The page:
Erik Janson

rarescale's Artistic Director, Carla Rees, talks to Erik Janson ahead of the UK Premiere of Microsoundworlds at The Forge Camden on 7th January 2015
What is it that appeals to you about writing for the alto/ bass flute?
I like composing for the low woodwind and also brass instruments and I´ve written a lot of solo pieces for them (working cycle (work in progress)
with the titles "sur les ailes du temps")

What attracts you to rarescale as an ensemble?
I´m fascinated by the combination of low wind instruments which are not often used together in this way, and also I like the precise way the musicians work together with the composers.

Tell us a little about your experience of working with rarescale
We first worked together in Düsseldorf at the Jazzschmiede in September 2014 for an intense rehearsal for the Microsoundworlds Festival. We also collaborated during the compositional process via a series of emails etc

What is your musical aesthetic?
My musical aesthetic is to write works mostly with richness of different sound colours, with microtones and multiphonics. I try to use many different means of musical language (techniques) but only with a substantial function in the structure of my works.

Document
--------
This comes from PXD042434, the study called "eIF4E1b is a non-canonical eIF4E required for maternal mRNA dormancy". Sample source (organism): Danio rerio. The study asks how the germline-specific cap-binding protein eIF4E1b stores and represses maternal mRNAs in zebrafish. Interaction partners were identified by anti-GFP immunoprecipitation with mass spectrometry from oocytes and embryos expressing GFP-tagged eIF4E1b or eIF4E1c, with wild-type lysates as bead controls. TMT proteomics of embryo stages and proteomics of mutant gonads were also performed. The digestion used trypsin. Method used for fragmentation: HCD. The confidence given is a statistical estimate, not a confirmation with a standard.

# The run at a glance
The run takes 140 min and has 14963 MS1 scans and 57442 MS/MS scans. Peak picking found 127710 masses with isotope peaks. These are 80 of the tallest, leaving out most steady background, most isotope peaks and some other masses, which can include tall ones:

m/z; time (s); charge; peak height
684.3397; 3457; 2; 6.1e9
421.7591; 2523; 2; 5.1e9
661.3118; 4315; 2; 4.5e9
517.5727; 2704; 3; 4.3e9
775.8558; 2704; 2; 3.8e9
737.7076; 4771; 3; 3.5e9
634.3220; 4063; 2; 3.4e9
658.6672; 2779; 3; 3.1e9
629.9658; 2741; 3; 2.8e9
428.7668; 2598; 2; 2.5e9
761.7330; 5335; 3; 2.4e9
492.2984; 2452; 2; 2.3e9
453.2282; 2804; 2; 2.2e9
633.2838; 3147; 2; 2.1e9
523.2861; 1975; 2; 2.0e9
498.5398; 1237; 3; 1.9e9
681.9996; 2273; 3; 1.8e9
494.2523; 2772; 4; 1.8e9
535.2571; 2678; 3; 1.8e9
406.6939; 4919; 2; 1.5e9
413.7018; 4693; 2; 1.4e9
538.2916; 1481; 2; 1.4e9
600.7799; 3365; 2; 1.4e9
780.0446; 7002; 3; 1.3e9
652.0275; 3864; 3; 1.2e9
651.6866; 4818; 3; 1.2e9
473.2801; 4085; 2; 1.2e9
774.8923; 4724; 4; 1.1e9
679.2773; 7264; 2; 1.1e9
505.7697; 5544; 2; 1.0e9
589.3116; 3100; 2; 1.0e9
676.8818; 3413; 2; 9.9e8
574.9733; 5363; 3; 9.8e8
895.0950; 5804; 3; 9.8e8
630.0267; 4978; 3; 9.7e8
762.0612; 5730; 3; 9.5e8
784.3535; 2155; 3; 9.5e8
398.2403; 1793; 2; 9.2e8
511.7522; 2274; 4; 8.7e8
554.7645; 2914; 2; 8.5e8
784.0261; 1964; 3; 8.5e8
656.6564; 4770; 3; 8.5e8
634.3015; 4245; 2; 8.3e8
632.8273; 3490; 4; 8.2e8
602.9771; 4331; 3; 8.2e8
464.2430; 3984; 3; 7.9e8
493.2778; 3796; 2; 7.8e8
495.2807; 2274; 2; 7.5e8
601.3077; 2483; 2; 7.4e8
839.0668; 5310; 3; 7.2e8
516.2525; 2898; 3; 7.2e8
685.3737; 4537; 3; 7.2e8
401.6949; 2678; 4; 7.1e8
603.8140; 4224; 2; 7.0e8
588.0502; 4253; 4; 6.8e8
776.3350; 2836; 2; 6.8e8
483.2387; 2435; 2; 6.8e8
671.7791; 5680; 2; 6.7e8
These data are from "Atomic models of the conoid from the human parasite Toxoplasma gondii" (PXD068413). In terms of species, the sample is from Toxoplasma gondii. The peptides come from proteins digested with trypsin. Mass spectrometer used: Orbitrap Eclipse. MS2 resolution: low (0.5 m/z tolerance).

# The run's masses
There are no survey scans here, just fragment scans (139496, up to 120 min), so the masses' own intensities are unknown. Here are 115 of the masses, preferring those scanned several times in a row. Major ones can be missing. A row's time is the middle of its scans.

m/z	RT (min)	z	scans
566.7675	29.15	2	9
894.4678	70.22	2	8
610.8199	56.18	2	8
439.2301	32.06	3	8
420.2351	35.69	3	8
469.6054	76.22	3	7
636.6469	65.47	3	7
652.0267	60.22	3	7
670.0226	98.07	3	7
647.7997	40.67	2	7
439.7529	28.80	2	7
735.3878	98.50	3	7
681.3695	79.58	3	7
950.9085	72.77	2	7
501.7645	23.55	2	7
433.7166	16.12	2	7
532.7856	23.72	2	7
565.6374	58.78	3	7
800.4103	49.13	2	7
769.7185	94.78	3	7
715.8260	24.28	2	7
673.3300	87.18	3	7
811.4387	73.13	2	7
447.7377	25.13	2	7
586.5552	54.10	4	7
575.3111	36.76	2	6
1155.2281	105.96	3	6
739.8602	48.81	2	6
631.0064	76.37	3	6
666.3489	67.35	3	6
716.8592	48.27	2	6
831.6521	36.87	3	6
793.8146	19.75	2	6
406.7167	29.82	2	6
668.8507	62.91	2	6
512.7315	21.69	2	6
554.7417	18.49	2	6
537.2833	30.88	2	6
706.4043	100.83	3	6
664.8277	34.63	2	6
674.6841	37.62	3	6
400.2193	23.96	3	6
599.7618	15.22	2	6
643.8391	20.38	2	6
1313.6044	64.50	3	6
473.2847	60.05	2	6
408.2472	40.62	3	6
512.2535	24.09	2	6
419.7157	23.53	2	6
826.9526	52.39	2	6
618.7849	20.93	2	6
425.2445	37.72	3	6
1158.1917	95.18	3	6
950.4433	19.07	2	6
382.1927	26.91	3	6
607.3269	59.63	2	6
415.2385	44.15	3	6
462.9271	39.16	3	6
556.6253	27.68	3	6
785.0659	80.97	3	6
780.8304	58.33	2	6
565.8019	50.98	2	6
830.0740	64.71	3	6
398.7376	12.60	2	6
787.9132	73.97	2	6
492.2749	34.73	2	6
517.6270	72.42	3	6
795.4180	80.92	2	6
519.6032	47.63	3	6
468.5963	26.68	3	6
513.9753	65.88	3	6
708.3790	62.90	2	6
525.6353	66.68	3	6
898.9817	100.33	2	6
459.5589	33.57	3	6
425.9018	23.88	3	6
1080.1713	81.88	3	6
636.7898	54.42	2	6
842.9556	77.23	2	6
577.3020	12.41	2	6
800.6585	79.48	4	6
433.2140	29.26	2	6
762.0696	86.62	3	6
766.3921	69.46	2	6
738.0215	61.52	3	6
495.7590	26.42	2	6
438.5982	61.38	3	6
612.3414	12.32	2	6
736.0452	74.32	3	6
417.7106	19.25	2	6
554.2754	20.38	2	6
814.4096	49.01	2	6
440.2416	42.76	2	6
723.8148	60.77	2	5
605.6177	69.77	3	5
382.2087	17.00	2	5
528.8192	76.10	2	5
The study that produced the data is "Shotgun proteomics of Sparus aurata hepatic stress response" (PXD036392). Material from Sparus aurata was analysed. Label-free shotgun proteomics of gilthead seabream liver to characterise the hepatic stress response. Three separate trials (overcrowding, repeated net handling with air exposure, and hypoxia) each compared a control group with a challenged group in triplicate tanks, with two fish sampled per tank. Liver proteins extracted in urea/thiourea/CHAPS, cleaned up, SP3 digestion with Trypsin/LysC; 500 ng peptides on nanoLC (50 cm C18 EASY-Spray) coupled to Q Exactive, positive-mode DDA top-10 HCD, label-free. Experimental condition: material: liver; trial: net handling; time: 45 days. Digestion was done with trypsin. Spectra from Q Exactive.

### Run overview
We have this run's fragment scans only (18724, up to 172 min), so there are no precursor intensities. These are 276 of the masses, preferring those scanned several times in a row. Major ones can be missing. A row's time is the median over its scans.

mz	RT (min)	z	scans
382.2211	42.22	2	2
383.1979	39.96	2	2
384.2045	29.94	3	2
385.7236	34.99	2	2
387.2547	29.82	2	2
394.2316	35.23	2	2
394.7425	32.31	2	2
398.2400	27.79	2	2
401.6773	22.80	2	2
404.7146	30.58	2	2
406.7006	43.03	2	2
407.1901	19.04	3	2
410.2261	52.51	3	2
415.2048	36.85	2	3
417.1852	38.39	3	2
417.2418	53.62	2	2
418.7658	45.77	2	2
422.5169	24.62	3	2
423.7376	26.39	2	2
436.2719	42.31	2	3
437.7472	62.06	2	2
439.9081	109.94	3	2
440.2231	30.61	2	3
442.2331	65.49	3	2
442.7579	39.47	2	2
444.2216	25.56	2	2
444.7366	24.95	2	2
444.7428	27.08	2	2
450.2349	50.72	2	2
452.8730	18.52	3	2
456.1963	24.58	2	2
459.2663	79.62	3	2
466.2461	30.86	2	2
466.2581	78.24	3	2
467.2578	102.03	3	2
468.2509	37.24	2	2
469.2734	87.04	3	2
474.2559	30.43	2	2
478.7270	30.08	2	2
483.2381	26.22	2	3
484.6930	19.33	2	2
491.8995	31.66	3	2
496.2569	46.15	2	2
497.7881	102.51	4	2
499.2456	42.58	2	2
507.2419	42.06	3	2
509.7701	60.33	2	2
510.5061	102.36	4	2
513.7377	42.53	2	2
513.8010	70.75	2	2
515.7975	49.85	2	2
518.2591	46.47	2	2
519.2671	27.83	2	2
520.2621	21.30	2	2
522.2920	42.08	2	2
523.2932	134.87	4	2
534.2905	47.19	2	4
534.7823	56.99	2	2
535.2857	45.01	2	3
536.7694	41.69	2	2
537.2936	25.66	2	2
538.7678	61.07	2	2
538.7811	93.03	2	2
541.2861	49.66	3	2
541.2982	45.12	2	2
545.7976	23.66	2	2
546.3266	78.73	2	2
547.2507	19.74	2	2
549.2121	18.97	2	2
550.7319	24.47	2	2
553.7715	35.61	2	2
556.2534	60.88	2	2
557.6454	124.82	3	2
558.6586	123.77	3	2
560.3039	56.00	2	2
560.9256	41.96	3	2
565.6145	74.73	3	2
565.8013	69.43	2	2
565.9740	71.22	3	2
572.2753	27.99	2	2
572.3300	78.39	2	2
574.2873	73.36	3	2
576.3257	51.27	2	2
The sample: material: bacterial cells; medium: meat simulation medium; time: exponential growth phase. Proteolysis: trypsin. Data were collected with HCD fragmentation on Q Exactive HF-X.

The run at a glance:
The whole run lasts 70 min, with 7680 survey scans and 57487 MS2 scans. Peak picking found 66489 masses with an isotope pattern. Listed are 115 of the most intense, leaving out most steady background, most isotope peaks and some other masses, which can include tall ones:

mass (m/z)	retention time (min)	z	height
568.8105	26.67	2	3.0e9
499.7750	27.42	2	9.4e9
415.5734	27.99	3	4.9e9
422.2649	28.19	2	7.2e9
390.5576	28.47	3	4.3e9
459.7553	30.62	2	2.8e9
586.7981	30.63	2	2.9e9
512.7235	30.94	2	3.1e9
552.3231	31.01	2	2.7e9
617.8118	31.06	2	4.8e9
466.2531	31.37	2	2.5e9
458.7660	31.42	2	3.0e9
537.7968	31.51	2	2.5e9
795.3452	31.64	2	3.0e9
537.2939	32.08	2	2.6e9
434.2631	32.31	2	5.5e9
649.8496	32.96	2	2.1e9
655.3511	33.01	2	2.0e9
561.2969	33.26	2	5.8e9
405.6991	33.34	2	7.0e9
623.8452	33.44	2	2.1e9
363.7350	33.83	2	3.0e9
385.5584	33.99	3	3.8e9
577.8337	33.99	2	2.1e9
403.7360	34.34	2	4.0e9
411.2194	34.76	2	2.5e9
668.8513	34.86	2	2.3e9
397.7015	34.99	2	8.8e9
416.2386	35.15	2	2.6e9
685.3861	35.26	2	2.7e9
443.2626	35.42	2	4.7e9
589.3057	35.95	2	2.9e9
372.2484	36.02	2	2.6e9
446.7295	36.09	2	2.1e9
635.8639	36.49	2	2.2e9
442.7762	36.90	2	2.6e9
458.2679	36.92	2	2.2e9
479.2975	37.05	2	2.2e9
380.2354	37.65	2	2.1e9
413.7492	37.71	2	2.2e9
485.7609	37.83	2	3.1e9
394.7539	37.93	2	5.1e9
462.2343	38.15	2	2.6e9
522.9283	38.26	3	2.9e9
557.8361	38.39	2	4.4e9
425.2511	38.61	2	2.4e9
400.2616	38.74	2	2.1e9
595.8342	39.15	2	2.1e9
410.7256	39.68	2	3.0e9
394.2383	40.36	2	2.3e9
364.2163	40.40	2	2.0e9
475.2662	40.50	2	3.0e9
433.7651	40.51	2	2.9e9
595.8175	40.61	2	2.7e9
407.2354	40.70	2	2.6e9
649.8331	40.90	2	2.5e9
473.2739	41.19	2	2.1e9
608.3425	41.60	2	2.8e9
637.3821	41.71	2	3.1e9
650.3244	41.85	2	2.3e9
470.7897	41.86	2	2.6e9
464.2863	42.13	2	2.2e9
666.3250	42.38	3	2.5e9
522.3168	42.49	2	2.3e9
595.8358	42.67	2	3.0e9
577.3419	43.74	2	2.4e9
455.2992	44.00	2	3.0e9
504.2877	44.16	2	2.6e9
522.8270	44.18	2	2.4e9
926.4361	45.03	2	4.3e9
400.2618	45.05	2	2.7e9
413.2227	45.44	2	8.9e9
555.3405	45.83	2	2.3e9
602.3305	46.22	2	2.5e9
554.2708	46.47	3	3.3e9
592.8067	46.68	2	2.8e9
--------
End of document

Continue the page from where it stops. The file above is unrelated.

Who are your main influences?
Early influences (before my studies) include composers like Olivier Messiaen and Stravinsky, then later I was influenced by Helmuth Lachenmann, Xenakis and Kurtag. But after that I looked more and more for my own language. I´m also influenced by experimental Jazz and
Progressive Rock music for example.

Tell us about the background of your piece – how did it come to be written and what’s it all about?
The piece grew out of the idea of my friend composer Claes Biehl to make a project with low woodwind instruments including the possibilities of microtonality etc. Later we extended this in form of a project title of "Micro soundworlds". This means that also complex rhythmical and harmonic structures can be "Micro Soundworlds".

What made you become a composer?
I decided to compose after I improvised a lot on piano and church organ between the age of 4 and 16 years. I wanted to save and write down my ideas.

If you could sum your music up in three words, what would they be?
That is for the audience to decide!

Is classical music dead?
No, it´s definitely not dead! Classical and also ancient music and all tradition (as every musical genre) still have important and inspiring aspects for the musical works today (for all musical parameters you can imagine).

Erik's website